(2) the existence of a plausible class-wide method for proving that when these “ink out” messages appear there is in fact a material amount of usable ink remaining in each class members’ printer cartridges, and not only a de minimis amount. Accordingly, the question is whether plaintiff can establish on a class-wide basis the materiality of Canon’s misrepresentations regarding the remaining ink level of the printers in question and that these allegedly deceptive statements caused injury to members of the class.

Despite Canon’s argument that different printer users receive a wide array of messages depending on their printer model and the operating system running on their computer, the Court was unpersuaded that these variations are the type of “material variation” in defendant’s representations regarding the ink level that would render fraud-based claims unsuitable for class treatment.  Citing In re First Alliance Mortgage Co., 471 F.3d 977, 990, 992 (9th Cir.2006) (“The class action mechanism would be impotent if a defendant could escape much of his potential liability for fraud by simply altering the wording or format of his misrepresentations across the class of victims.”). The court concluded that “it appears, that all of the printers plaintiff is seeking to certify issue a substantially similar ‘ink out’ message, combined with the ‘hard stop’ of the printer while receiving that message, and that class members allegedly receive this message before the printer cartridges may in fact be entirely empty.”  Id. *7.

The court then considered whether plaintiff had shown a plausible class-wide method for proving that these “ink out” messages appear when there is in fact a material amount of usable ink remaining in each class members’ printer cartridges, and thus constitute actionable conduct common to the entire Class.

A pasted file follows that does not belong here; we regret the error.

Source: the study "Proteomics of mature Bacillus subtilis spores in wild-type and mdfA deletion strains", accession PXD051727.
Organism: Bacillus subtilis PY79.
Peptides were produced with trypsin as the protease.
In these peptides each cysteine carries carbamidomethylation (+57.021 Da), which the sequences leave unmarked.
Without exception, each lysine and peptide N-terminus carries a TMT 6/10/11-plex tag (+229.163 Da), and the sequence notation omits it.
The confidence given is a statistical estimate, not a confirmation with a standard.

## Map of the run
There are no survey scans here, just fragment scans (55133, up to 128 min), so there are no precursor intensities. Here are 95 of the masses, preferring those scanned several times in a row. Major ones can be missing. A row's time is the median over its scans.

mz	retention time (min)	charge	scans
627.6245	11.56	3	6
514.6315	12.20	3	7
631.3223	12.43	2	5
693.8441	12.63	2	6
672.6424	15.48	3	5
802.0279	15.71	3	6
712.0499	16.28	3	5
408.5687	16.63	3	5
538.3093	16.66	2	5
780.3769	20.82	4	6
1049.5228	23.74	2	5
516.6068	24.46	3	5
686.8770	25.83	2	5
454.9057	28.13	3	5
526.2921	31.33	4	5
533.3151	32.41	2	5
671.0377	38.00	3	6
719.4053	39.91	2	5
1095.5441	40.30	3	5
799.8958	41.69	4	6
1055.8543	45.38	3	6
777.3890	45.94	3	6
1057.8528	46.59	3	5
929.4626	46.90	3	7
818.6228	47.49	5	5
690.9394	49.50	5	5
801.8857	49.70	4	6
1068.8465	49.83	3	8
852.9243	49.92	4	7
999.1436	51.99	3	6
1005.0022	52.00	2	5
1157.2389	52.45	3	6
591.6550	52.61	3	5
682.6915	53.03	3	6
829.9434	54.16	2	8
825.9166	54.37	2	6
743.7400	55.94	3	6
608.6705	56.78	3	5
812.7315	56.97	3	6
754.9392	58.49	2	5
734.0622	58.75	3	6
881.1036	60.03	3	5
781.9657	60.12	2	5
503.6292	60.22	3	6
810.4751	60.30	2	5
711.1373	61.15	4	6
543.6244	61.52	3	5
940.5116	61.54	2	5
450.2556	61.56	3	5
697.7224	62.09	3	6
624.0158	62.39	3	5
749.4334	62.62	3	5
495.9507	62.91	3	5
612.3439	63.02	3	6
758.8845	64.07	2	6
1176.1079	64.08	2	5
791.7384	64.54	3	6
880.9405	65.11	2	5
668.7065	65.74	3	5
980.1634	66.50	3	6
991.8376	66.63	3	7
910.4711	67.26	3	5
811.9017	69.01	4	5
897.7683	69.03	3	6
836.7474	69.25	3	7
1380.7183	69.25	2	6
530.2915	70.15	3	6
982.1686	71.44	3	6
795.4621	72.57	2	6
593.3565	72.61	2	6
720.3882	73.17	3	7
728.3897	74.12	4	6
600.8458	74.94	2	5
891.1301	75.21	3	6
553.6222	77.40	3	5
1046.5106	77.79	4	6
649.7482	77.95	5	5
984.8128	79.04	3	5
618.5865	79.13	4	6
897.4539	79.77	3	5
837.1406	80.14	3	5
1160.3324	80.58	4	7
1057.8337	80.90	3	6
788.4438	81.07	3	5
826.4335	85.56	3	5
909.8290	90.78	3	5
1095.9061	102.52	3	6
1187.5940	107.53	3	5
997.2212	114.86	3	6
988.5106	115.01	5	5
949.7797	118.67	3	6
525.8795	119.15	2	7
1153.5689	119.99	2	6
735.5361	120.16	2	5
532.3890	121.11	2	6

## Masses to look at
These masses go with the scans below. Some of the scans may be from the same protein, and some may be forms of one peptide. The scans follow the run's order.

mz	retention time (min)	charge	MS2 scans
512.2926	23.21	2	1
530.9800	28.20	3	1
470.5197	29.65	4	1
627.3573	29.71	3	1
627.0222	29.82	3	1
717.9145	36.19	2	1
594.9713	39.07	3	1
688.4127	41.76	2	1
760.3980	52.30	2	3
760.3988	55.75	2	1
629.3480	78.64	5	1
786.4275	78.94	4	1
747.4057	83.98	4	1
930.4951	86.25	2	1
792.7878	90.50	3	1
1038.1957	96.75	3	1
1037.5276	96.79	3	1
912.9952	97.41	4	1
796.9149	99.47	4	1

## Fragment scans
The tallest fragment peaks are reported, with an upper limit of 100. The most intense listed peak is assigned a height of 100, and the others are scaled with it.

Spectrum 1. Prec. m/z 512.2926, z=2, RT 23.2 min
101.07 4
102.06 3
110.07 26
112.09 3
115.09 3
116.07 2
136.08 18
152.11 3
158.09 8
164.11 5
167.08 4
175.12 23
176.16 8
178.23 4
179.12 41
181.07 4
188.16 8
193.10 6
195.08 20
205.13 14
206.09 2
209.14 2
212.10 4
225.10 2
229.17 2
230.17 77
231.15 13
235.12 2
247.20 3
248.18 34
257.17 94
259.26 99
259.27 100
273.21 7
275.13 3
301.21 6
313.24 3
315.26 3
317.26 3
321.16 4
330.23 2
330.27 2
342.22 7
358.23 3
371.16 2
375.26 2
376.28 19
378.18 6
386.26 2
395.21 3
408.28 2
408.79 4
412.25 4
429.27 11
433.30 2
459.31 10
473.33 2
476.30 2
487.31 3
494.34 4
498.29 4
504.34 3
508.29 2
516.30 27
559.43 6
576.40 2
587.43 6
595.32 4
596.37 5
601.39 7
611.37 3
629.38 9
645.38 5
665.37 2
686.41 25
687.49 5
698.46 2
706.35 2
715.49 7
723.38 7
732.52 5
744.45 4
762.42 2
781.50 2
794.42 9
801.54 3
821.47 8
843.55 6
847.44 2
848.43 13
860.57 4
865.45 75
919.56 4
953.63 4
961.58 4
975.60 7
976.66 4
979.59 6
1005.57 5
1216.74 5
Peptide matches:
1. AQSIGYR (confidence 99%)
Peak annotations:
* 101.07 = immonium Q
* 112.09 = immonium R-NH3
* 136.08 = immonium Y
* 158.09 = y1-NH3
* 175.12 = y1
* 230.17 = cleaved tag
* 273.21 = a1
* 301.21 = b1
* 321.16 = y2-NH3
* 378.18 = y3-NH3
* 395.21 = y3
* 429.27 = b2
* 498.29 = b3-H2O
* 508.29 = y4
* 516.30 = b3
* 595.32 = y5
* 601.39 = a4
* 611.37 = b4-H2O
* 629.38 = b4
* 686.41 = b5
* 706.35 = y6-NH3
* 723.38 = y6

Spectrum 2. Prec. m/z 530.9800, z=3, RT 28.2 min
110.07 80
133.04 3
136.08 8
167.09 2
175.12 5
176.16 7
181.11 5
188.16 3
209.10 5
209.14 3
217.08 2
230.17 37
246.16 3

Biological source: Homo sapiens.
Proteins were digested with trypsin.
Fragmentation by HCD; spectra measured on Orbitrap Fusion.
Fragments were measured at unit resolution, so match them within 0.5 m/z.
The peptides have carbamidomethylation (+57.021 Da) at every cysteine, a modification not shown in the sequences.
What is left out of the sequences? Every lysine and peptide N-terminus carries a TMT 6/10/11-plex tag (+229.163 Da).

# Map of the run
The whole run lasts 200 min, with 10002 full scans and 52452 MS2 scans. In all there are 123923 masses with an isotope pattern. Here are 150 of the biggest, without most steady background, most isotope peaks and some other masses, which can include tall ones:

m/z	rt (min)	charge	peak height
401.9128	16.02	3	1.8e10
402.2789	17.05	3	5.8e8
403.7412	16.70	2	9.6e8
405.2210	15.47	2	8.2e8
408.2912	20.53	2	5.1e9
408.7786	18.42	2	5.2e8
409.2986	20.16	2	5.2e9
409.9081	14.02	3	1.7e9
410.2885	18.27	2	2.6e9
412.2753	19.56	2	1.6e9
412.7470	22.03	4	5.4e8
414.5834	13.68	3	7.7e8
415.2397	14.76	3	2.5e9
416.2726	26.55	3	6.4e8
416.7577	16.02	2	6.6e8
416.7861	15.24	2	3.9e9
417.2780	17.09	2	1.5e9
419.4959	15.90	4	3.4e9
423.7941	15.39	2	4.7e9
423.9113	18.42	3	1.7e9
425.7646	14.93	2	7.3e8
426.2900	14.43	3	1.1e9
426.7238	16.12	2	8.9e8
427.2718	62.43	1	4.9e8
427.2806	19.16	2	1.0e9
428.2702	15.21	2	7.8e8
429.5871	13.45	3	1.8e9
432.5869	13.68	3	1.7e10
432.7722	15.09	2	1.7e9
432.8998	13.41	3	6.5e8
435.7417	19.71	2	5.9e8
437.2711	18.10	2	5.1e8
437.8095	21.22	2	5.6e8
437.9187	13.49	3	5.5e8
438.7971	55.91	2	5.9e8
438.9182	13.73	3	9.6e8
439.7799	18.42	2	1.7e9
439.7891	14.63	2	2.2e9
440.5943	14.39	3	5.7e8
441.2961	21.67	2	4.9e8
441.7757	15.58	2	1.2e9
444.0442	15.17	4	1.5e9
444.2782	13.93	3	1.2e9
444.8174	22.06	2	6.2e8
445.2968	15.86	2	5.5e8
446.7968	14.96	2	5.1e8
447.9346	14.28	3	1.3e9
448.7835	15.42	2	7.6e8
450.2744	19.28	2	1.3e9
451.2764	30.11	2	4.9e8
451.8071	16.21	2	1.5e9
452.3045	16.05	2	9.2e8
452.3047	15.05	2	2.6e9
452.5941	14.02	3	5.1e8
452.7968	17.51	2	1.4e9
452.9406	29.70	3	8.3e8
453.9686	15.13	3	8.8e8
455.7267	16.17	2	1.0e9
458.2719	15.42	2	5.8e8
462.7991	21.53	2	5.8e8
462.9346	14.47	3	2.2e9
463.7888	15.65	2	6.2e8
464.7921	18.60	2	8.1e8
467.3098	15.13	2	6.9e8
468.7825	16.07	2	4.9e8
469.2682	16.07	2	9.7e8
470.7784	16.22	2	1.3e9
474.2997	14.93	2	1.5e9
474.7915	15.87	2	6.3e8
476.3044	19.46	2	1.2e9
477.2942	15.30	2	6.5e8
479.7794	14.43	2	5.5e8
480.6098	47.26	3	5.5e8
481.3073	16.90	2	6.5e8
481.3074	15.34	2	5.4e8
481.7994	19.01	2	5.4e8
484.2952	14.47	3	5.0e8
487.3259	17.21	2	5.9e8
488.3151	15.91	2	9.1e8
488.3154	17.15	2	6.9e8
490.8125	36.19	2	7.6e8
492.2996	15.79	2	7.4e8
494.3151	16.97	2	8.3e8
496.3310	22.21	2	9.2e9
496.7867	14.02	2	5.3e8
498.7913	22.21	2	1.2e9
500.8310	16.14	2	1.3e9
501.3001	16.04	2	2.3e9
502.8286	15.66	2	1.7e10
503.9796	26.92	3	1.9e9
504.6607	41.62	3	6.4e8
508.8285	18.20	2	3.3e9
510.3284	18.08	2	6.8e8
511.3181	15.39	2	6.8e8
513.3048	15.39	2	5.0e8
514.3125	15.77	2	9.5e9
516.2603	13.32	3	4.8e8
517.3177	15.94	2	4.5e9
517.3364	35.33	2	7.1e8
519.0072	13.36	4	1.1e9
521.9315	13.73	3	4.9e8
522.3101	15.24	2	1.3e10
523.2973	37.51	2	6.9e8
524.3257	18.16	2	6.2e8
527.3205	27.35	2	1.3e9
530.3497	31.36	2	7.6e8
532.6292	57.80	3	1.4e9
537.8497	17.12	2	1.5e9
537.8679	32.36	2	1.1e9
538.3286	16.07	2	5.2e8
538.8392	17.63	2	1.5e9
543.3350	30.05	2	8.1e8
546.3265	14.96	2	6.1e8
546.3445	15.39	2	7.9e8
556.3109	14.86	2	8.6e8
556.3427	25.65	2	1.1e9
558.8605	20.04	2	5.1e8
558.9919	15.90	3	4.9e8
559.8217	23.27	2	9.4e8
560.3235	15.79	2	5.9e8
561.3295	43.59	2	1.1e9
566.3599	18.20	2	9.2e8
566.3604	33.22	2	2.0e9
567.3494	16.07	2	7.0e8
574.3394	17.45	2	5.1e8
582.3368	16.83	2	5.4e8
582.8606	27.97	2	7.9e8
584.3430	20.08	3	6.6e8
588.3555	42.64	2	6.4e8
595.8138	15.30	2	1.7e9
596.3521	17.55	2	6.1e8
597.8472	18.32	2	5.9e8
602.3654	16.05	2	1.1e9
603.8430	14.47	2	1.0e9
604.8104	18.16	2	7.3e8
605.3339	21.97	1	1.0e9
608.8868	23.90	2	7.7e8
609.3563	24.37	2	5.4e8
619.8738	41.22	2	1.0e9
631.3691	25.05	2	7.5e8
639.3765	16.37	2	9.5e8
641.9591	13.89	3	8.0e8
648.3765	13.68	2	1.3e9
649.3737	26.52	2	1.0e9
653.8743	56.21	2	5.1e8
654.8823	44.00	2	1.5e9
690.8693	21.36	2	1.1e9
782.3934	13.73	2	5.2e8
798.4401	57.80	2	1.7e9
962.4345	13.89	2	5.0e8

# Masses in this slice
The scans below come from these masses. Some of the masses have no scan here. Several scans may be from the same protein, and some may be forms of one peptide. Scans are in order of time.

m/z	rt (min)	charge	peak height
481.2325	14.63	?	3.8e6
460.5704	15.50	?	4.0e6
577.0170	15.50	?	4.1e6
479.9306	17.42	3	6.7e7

Claim Under the UCL

Plaintiff argued that common issues of law and fact predominate as to his claim under the “fraudulent” prong of the UCL.  The court disagreed, finding that plaintiff failed to demonstrate his basis for establishing that a material amount of ink remained in each class members’ cartridges when the “ink out” messages appeared:

Although “relief under the UCL is available without individualized proof of deception, reliance, and injury,” see Tobacco II Cases, 46 Cal. 4th at 312, 320, in this case, plaintiff fails to demonstrate how he will establish on a class-wide basis that a material amount of ink remained in each class members’ cartridges when the “ink out” messages appeared. If only a de minimis amount of ink remained at that point, then no misrepresentation or omission was made, and certainly not one that could be deemed material or “likely to deceive” a “reasonable consumer” under the UCL. Plaintiff’s attempt to rely solely on the deposition testimony of Canon’s employee Yamamoto is unavailing. First, the Court is unpersuaded that his testimony can be construed in the way advanced by plaintiff–namely, that Canon concedes that all of its printers are programmed to “compensate” for a 10% margin of tolerance in determining when an “ink out” messages are displayed. Further, the fact that there is a ten percent variance inherent in the printer technology does not address the critical question of whether there is in fact a material amount of useable ink remaining in each class members’ printer cartridges when the “ink out” message appears. Because plaintiff fails to submit any evidence or expert testimony to the contrary, it appears based on the record that whether a printer receives an “ink out” message before, after, or at the same time that the ink in the cartridge has run out is an individual issue of fact that must be determined for each printer. Accordingly, the Court concludes, as to plaintiff’s UCL claim, that common issues of fact do not predominate over individual ones.

Claim under the CLRA

For the same reasons, the court found that plaintiff filed to satisfy the preodminance requirement for his CLRA claim.

In the instant case, the gravamen of plaintiff’s allegations is that Canon’s “ink out” statements and its concealment of the inaccuracy inherent in its ink level detection methods are material enough to compel a reasonable consumer to believe that the ink cartridge is empty and needs to be replaced. However, as noted previously, plaintiff fails to demonstrate how he will establish on a class-wide basis that a material amount of ink remained in each class members’ cartridges when the “ink out” messages appeared. Without such a showing, plaintiff cannot establish that “material misrepresentations were made to the class members [such that] at least an inference of reliance arises as to the entire class.” Mass. Mut., 97 Cal.App. 4th at 1292-93. Thus, the Court concludes that plaintiff fails to satisfy the predominance requirement as to his CLRA claim.